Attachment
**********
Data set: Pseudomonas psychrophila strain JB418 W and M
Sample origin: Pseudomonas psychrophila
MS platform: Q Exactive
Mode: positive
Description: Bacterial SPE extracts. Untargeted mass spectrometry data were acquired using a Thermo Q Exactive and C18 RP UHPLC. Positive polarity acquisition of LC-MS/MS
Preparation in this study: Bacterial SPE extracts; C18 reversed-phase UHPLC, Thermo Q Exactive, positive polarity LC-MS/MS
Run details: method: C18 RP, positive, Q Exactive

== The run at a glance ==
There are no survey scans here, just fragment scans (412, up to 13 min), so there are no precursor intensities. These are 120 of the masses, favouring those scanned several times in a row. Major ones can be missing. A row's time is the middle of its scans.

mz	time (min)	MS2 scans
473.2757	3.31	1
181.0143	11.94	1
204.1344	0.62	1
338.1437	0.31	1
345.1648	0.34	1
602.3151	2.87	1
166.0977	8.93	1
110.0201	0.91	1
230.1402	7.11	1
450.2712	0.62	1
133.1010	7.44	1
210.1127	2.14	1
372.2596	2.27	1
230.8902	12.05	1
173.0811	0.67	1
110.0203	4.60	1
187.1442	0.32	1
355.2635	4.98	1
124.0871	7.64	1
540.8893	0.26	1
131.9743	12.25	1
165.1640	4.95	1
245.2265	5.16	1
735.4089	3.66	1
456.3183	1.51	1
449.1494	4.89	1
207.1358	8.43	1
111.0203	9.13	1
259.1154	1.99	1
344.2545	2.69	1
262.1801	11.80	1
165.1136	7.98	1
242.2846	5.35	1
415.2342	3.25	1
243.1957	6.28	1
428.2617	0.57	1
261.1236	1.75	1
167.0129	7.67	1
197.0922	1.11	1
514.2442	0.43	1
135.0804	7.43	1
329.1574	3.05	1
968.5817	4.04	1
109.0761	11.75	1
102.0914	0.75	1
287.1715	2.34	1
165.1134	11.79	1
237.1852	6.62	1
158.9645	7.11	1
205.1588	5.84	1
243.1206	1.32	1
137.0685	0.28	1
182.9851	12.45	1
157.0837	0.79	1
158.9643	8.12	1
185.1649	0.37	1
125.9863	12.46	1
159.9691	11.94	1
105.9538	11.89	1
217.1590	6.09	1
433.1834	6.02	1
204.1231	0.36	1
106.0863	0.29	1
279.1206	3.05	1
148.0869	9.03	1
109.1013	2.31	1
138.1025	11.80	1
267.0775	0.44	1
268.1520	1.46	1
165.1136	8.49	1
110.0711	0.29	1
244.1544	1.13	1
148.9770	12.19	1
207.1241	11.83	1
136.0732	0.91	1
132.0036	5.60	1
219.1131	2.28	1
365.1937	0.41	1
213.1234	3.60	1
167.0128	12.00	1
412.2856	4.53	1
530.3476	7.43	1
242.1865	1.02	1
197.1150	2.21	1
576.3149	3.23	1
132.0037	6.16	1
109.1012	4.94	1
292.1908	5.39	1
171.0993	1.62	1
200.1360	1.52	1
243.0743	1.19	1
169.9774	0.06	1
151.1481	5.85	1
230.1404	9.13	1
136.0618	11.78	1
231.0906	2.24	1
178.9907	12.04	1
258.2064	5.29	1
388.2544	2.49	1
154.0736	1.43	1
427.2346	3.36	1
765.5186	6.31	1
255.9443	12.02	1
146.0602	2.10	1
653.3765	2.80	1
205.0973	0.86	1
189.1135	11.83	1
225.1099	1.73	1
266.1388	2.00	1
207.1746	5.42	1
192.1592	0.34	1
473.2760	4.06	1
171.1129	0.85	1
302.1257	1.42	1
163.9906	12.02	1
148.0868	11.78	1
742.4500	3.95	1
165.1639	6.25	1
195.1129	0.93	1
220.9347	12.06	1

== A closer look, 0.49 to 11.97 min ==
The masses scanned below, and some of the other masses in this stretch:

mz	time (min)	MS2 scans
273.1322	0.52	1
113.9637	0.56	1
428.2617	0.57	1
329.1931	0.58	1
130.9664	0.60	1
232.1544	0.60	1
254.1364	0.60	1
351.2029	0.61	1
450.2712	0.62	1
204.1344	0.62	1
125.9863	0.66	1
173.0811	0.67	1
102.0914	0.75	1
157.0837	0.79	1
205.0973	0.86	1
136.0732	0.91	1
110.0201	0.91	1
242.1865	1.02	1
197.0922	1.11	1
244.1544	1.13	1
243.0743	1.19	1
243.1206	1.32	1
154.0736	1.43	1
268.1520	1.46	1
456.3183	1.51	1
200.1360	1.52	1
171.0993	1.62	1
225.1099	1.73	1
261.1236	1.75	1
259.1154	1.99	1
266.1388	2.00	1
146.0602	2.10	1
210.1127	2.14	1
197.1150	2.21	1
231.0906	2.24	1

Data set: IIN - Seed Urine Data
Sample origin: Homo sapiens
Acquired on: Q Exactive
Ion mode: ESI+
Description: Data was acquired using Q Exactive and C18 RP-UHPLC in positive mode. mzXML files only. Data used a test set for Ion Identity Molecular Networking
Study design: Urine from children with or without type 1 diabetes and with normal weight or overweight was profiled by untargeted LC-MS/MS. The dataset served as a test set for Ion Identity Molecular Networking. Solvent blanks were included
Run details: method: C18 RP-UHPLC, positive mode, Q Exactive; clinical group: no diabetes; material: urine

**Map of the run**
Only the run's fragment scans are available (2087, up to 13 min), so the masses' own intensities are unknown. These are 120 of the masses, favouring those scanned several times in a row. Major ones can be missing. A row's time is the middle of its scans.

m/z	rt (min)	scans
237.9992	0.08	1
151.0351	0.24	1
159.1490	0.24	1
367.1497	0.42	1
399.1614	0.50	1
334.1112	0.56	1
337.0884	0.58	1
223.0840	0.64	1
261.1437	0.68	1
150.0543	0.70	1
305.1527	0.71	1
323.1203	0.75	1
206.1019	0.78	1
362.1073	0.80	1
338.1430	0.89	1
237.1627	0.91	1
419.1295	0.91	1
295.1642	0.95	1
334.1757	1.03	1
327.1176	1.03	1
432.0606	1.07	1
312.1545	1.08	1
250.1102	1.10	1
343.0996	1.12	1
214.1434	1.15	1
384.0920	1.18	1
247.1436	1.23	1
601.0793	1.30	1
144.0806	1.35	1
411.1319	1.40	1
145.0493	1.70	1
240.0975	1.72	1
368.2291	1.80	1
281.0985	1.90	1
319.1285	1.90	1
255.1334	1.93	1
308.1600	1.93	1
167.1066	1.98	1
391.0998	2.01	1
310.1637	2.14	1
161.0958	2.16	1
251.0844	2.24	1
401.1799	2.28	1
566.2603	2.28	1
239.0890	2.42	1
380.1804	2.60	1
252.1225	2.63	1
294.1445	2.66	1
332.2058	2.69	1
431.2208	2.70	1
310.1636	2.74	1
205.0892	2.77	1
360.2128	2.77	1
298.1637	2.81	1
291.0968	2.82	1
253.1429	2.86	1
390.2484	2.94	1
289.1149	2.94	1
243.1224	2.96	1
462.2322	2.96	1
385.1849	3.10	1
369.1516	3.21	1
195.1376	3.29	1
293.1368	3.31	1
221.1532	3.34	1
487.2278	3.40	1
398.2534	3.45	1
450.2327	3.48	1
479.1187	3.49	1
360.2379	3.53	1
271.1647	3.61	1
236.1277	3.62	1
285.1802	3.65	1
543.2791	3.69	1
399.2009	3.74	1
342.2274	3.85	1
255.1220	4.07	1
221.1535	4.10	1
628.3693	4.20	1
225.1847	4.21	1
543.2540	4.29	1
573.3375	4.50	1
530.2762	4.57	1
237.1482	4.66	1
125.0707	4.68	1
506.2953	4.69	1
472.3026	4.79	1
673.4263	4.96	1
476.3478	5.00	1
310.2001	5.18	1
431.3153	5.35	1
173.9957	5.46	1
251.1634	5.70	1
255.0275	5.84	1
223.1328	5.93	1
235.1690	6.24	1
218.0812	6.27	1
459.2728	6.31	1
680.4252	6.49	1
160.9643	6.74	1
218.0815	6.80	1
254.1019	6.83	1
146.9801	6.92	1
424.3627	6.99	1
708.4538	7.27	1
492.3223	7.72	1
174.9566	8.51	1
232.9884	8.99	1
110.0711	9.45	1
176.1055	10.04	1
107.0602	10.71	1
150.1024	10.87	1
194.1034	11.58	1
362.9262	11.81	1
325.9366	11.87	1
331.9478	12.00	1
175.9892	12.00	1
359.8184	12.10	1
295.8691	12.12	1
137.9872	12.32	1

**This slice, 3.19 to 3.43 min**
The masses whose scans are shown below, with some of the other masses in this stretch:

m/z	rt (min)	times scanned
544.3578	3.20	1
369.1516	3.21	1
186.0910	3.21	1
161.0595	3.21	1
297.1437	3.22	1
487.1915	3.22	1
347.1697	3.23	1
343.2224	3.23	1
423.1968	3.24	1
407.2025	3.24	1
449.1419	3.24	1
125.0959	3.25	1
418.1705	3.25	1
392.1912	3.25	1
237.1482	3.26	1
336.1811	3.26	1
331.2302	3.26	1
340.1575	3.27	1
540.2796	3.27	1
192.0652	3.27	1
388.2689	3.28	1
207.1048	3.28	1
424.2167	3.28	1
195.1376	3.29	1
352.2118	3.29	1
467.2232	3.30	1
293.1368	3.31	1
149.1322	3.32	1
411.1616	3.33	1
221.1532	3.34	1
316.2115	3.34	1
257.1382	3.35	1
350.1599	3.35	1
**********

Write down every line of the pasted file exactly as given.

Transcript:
Data set: Pseudomonas psychrophila strain JB418 W and M
Sample origin: Pseudomonas psychrophila
MS platform: Q Exactive
Mode: positive
Description: Bacterial SPE extracts. Untargeted mass spectrometry data were acquired using a Thermo Q Exactive and C18 RP UHPLC. Positive polarity acquisition of LC-MS/MS
Preparation in this study: Bacterial SPE extracts; C18 reversed-phase UHPLC, Thermo Q Exactive, positive polarity LC-MS/MS
Run details: method: C18 RP, positive, Q Exactive

== The run at a glance ==
There are no survey scans here, just fragment scans (412, up to 13 min), so there are no precursor intensities. These are 120 of the masses, favouring those scanned several times in a row. Major ones can be missing. A row's time is the middle of its scans.

mz	time (min)	MS2 scans
473.2757	3.31	1
181.0143	11.94	1
204.1344	0.62	1
338.1437	0.31	1
345.1648	0.34	1
602.3151	2.87	1
166.0977	8.93	1
110.0201	0.91	1
230.1402	7.11	1
450.2712	0.62	1
133.1010	7.44	1
210.1127	2.14	1
372.2596	2.27	1
230.8902	12.05	1
173.0811	0.67	1
110.0203	4.60	1
187.1442	0.32	1
355.2635	4.98	1
124.0871	7.64	1
540.8893	0.26	1
131.9743	12.25	1
165.1640	4.95	1
245.2265	5.16	1
735.4089	3.66	1
456.3183	1.51	1
449.1494	4.89	1
207.1358	8.43	1
111.0203	9.13	1
259.1154	1.99	1
344.2545	2.69	1
262.1801	11.80	1
165.1136	7.98	1
242.2846	5.35	1
415.2342	3.25	1
243.1957	6.28	1
428.2617	0.57	1
261.1236	1.75	1
167.0129	7.67	1
197.0922	1.11	1
514.2442	0.43	1
135.0804	7.43	1
329.1574	3.05	1
968.5817	4.04	1
109.0761	11.75	1
102.0914	0.75	1
287.1715	2.34	1
165.1134	11.79	1
237.1852	6.62	1
158.9645	7.11	1
205.1588	5.84	1
243.1206	1.32	1
137.0685	0.28	1
182.9851	12.45	1
157.0837	0.79	1
158.9643	8.12	1
185.1649	0.37	1
125.9863	12.46	1
159.9691	11.94	1
105.9538	11.89	1
217.1590	6.09	1
433.1834	6.02	1
204.1231	0.36	1
106.0863	0.29	1
279.1206	3.05	1
148.0869	9.03	1
109.1013	2.31	1
138.1025	11.80	1
267.0775	0.44	1
268.1520	1.46	1
165.1136	8.49	1
110.0711	0.29	1
244.1544	1.13	1
148.9770	12.19	1
207.1241	11.83	1
136.0732	0.91	1
132.0036	5.60	1
219.1131	2.28	1
365.1937	0.41	1
213.1234	3.60	1
167.0128	12.00	1
412.2856	4.53	1
530.3476	7.43	1
242.1865	1.02	1
197.1150	2.21	1
576.3149	3.23	1
132.0037	6.16	1
109.1012	4.94	1
292.1908	5.39	1
171.0993	1.62	1
200.1360	1.52	1
243.0743	1.19	1
169.9774	0.06	1
151.1481	5.85	1
230.1404	9.13	1
136.0618	11.78	1
231.0906	2.24	1
178.9907	12.04	1
258.2064	5.29	1
388.2544	2.49	1
154.0736	1.43	1
427.2346	3.36	1
765.5186	6.31	1
255.9443	12.02	1
146.0602	2.10	1
653.3765	2.80	1
205.0973	0.86	1
189.1135	11.83	1
225.1099	1.73	1
266.1388	2.00	1
207.1746	5.42	1
192.1592	0.34	1
473.2760	4.06	1
171.1129	0.85	1
302.1257	1.42	1
163.9906	12.02	1
148.0868	11.78	1
742.4500	3.95	1
165.1639	6.25	1
195.1129	0.93	1
220.9347	12.06	1

== A closer look, 0.49 to 11.97 min ==
The masses scanned below, and some of the other masses in this stretch:

mz	time (min)	MS2 scans
273.1322	0.52	1
113.9637	0.56	1
428.2617	0.57	1
329.1931	0.58	1
130.9664	0.60	1
232.1544	0.60	1
254.1364	0.60	1
351.2029	0.61	1
450.2712	0.62	1
204.1344	0.62	1
125.9863	0.66	1
173.0811	0.67	1
102.0914	0.75	1
157.0837	0.79	1
205.0973	0.86	1
136.0732	0.91	1
110.0201	0.91	1
242.1865	1.02	1
197.0922	1.11	1
244.1544	1.13	1
243.0743	1.19	1
243.1206	1.32	1
154.0736	1.43	1
268.1520	1.46	1
456.3183	1.51	1
200.1360	1.52	1
171.0993	1.62	1
225.1099	1.73	1
261.1236	1.75	1
259.1154	1.99	1
266.1388	2.00	1
146.0602	2.10	1
210.1127	2.14	1
197.1150	2.21	1
231.0906	2.24	1

Data set: IIN - Seed Urine Data
Sample origin: Homo sapiens
Acquired on: Q Exactive
Ion mode: ESI+
Description: Data was acquired using Q Exactive and C18 RP-UHPLC in positive mode. mzXML files only. Data used a test set for Ion Identity Molecular Networking
Study design: Urine from children with or without type 1 diabetes and with normal weight or overweight was profiled by untargeted LC-MS/MS. The dataset served as a test set for Ion Identity Molecular Networking. Solvent blanks were included
Run details: method: C18 RP-UHPLC, positive mode, Q Exactive; clinical group: no diabetes; material: urine

**Map of the run**
Only the run's fragment scans are available (2087, up to 13 min), so the masses' own intensities are unknown. These are 120 of the masses, favouring those scanned several times in a row. Major ones can be missing. A row's time is the middle of its scans.

m/z	rt (min)	scans
237.9992	0.08	1
151.0351	0.24	1
159.1490	0.24	1
367.1497	0.42	1
399.1614	0.50	1
334.1112	0.56	1
337.0884	0.58	1
223.0840	0.64	1
261.1437	0.68	1
150.0543	0.70	1
305.1527	0.71	1
323.1203	0.75	1
206.1019	0.78	1
362.1073	0.80	1
338.1430	0.89	1
237.1627	0.91	1
419.1295	0.91	1
295.1642	0.95	1
334.1757	1.03	1
327.1176	1.03	1
432.0606	1.07	1
312.1545	1.08	1
250.1102	1.10	1
343.0996	1.12	1
214.1434	1.15	1
384.0920	1.18	1
247.1436	1.23	1
601.0793	1.30	1
144.0806	1.35	1
411.1319	1.40	1
145.0493	1.70	1
240.0975	1.72	1
368.2291	1.80	1
281.0985	1.90	1
319.1285	1.90	1
255.1334	1.93	1
308.1600	1.93	1
167.1066	1.98	1
391.0998	2.01	1
310.1637	2.14	1
161.0958	2.16	1
251.0844	2.24	1
401.1799	2.28	1
566.2603	2.28	1
239.0890	2.42	1
380.1804	2.60	1
252.1225	2.63	1
294.1445	2.66	1
332.2058	2.69	1
431.2208	2.70	1
310.1636	2.74	1
205.0892	2.77	1
360.2128	2.77	1
298.1637	2.81	1
291.0968	2.82	1
253.1429	2.86	1
390.2484	2.94	1
289.1149	2.94	1
243.1224	2.96	1
462.2322	2.96	1
385.1849	3.10	1
369.1516	3.21	1
195.1376	3.29	1
293.1368	3.31	1
221.1532	3.34	1
487.2278	3.40	1
398.2534	3.45	1
450.2327	3.48	1
479.1187	3.49	1
360.2379	3.53	1
271.1647	3.61	1
236.1277	3.62	1
285.1802	3.65	1
543.2791	3.69	1
399.2009	3.74	1
342.2274	3.85	1
255.1220	4.07	1
221.1535	4.10	1
628.3693	4.20	1
225.1847	4.21	1
543.2540	4.29	1
573.3375	4.50	1
530.2762	4.57	1
237.1482	4.66	1
125.0707	4.68	1
506.2953	4.69	1
472.3026	4.79	1
673.4263	4.96	1
476.3478	5.00	1
310.2001	5.18	1
431.3153	5.35	1
173.9957	5.46	1
251.1634	5.70	1
255.0275	5.84	1
223.1328	5.93	1
235.1690	6.24	1
218.0812	6.27	1
459.2728	6.31	1
680.4252	6.49	1
160.9643	6.74	1
218.0815	6.80	1
254.1019	6.83	1
146.9801	6.92	1
424.3627	6.99	1
708.4538	7.27	1
492.3223	7.72	1
174.9566	8.51	1
232.9884	8.99	1
110.0711	9.45	1
176.1055	10.04	1
107.0602	10.71	1
150.1024	10.87	1
194.1034	11.58	1
362.9262	11.81	1
325.9366	11.87	1
331.9478	12.00	1
175.9892	12.00	1
359.8184	12.10	1
295.8691	12.12	1
137.9872	12.32	1

**This slice, 3.19 to 3.43 min**
The masses whose scans are shown below, with some of the other masses in this stretch:

m/z	rt (min)	times scanned
544.3578	3.20	1
369.1516	3.21	1
186.0910	3.21	1
161.0595	3.21	1
297.1437	3.22	1
487.1915	3.22	1
347.1697	3.23	1
343.2224	3.23	1
423.1968	3.24	1
407.2025	3.24	1
449.1419	3.24	1
125.0959	3.25	1
418.1705	3.25	1
392.1912	3.25	1
237.1482	3.26	1
336.1811	3.26	1
331.2302	3.26	1
340.1575	3.27	1
540.2796	3.27	1
192.0652	3.27	1
388.2689	3.28	1
207.1048	3.28	1
424.2167	3.28	1
195.1376	3.29	1
352.2118	3.29	1
467.2232	3.30	1
293.1368	3.31	1
149.1322	3.32	1
411.1616	3.33	1
221.1532	3.34	1
316.2115	3.34	1
257.1382	3.35	1
350.1599	3.35	1